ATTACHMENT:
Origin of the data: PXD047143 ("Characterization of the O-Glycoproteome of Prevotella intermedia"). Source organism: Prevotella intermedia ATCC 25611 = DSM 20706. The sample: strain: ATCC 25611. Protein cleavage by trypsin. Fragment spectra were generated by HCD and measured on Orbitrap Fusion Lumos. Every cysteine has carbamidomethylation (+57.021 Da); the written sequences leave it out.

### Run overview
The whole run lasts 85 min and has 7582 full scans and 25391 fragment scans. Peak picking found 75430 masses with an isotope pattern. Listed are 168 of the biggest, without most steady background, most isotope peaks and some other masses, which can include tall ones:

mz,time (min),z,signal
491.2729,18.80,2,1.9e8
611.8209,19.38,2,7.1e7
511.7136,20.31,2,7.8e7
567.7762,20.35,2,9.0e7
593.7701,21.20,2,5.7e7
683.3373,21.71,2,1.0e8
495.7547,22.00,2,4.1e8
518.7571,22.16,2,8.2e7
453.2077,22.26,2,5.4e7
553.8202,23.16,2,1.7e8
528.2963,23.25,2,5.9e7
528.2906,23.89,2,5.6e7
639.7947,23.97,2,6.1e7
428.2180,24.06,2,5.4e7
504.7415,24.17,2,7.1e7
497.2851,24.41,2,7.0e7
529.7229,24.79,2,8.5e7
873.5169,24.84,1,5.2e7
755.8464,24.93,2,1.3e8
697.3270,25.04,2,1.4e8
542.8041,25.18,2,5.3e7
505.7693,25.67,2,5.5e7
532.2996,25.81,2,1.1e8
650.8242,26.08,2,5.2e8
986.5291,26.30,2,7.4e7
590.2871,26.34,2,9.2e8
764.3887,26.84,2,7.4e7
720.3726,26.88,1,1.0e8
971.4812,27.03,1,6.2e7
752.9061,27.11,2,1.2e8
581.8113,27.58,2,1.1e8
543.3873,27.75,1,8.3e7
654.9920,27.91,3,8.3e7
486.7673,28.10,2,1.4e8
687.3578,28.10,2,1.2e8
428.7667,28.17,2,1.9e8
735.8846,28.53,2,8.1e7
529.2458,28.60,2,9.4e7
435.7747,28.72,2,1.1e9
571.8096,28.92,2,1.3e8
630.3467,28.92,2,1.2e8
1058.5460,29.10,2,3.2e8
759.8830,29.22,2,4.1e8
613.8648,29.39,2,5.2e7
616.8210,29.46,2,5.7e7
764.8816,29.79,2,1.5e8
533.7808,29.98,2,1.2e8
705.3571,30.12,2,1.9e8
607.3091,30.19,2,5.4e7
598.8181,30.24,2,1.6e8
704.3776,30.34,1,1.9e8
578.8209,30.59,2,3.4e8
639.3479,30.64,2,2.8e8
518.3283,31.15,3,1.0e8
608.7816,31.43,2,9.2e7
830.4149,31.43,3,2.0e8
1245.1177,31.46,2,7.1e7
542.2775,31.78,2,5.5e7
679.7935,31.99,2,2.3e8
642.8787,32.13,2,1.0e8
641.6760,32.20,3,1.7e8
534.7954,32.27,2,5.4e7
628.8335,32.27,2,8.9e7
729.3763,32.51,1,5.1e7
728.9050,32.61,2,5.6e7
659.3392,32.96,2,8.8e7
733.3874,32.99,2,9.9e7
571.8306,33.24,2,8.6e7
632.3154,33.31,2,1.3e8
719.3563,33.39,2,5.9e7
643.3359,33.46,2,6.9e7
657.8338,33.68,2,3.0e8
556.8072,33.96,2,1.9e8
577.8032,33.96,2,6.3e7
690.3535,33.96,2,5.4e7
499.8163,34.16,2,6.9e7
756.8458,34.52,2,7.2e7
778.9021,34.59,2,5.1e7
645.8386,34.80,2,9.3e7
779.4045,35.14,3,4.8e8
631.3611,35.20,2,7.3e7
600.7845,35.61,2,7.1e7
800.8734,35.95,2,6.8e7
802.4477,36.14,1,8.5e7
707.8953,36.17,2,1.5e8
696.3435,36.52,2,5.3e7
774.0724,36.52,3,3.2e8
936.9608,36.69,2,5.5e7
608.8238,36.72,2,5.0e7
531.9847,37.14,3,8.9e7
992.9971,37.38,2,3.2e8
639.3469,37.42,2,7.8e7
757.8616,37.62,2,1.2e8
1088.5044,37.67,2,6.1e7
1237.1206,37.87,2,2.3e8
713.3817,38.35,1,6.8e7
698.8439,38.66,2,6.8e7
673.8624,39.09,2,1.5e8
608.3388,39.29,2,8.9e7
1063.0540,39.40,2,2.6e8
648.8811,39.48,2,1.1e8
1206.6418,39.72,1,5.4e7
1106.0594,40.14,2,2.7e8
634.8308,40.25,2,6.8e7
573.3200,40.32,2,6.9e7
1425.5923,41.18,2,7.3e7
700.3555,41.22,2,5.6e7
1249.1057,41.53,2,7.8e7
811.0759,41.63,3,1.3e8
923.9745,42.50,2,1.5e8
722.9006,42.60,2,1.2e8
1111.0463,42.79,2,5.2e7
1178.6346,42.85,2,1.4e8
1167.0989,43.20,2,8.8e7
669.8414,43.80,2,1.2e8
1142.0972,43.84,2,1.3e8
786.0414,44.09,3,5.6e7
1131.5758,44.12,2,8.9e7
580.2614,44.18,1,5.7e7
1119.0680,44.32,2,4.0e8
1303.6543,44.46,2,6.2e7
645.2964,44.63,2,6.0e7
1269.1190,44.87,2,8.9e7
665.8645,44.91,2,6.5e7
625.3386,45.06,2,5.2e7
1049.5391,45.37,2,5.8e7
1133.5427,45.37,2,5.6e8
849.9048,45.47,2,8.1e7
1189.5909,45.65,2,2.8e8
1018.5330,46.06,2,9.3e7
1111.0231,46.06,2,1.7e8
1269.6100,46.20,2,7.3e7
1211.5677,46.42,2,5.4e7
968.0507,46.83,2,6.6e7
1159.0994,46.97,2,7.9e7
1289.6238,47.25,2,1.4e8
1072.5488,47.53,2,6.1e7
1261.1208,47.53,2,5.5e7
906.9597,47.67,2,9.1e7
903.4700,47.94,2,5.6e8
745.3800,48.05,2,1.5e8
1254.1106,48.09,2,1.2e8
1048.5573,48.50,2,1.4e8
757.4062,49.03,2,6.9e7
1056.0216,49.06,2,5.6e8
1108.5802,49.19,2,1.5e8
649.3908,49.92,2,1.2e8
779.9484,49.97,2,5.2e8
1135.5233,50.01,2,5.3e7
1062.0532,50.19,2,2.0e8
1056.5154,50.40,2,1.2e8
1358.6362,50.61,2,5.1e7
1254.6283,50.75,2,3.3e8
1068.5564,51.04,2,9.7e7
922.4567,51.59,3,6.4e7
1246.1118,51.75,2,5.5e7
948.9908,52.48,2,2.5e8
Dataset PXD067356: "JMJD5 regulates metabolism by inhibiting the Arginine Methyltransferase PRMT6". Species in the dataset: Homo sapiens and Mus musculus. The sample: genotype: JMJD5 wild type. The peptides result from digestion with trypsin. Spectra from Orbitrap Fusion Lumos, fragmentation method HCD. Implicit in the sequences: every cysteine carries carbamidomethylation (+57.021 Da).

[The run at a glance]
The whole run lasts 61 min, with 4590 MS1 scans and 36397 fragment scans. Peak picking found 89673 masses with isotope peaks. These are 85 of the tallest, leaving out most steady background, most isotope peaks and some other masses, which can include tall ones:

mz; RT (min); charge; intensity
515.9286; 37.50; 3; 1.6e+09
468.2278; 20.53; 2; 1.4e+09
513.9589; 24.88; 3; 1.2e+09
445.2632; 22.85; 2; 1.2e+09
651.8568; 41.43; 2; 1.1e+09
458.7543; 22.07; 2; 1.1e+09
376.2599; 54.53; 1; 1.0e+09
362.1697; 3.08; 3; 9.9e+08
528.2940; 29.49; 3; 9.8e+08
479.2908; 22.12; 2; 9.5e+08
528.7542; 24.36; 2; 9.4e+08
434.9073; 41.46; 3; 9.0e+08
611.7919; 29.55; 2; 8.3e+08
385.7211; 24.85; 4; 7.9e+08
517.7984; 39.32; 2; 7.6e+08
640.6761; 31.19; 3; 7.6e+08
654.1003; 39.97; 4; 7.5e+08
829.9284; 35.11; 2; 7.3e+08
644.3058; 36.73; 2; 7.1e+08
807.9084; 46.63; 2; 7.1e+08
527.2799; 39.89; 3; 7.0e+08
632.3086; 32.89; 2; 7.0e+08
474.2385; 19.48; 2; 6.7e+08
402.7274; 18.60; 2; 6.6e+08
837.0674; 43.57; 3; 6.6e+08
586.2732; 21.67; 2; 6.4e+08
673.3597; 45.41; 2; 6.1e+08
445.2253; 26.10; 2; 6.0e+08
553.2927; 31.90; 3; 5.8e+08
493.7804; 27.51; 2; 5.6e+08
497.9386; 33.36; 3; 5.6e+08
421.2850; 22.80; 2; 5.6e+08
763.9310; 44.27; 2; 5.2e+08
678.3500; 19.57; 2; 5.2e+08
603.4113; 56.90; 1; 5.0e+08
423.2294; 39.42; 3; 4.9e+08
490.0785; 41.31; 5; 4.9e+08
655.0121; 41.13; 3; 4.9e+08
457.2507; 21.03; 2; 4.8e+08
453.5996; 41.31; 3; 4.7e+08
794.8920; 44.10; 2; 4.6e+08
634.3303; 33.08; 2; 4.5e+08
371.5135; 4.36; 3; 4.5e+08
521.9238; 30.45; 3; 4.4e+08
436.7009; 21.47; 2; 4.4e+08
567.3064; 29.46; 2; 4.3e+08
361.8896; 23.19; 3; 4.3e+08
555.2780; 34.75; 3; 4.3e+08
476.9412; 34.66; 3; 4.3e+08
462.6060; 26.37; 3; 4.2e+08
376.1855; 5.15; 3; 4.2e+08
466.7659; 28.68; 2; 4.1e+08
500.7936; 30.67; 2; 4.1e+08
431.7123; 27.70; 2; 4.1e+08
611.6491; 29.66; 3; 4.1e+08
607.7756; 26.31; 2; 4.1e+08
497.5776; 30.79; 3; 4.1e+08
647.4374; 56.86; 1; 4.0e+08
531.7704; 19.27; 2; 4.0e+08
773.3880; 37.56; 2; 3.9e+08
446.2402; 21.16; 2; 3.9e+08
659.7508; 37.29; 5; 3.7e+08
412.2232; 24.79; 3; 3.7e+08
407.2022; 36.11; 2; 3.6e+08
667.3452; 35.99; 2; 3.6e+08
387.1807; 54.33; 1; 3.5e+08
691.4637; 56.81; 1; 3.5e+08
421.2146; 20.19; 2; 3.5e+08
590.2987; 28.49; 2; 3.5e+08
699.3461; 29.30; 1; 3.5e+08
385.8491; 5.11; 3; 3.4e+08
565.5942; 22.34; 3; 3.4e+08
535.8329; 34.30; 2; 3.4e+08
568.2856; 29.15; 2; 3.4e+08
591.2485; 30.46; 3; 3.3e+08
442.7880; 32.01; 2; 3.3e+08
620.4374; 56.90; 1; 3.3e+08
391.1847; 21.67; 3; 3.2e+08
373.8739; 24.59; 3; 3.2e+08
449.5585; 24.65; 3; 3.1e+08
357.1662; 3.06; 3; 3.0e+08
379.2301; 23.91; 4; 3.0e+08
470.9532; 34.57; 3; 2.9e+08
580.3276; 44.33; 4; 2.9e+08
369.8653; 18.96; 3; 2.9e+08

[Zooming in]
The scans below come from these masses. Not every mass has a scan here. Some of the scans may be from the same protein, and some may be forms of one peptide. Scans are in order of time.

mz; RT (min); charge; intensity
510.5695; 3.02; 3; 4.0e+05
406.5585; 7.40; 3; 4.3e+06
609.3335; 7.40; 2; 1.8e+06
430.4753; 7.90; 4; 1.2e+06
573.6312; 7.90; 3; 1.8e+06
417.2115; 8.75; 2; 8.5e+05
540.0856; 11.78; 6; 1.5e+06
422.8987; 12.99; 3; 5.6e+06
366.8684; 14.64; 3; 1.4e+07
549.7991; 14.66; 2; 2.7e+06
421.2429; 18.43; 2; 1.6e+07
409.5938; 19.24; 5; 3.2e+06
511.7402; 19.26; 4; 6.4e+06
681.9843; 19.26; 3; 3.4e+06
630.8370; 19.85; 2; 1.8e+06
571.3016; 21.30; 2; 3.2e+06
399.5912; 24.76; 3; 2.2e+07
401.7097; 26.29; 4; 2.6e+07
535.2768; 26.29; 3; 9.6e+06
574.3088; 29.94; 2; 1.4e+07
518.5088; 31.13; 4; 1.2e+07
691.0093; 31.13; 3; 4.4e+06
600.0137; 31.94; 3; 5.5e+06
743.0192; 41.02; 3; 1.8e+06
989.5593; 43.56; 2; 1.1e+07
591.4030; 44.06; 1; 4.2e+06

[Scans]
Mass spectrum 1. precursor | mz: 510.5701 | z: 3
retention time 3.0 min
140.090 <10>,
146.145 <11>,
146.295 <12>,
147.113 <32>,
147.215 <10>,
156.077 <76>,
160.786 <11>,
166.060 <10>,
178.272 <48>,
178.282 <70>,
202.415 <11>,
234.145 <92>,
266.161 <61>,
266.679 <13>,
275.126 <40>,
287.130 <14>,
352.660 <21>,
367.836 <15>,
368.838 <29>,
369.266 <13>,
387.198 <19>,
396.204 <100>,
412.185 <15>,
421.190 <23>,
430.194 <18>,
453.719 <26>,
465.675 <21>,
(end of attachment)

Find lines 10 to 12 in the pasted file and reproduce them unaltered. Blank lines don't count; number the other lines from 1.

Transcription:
683.3373,21.71,2,1.0e8
495.7547,22.00,2,4.1e8
518.7571,22.16,2,8.2e7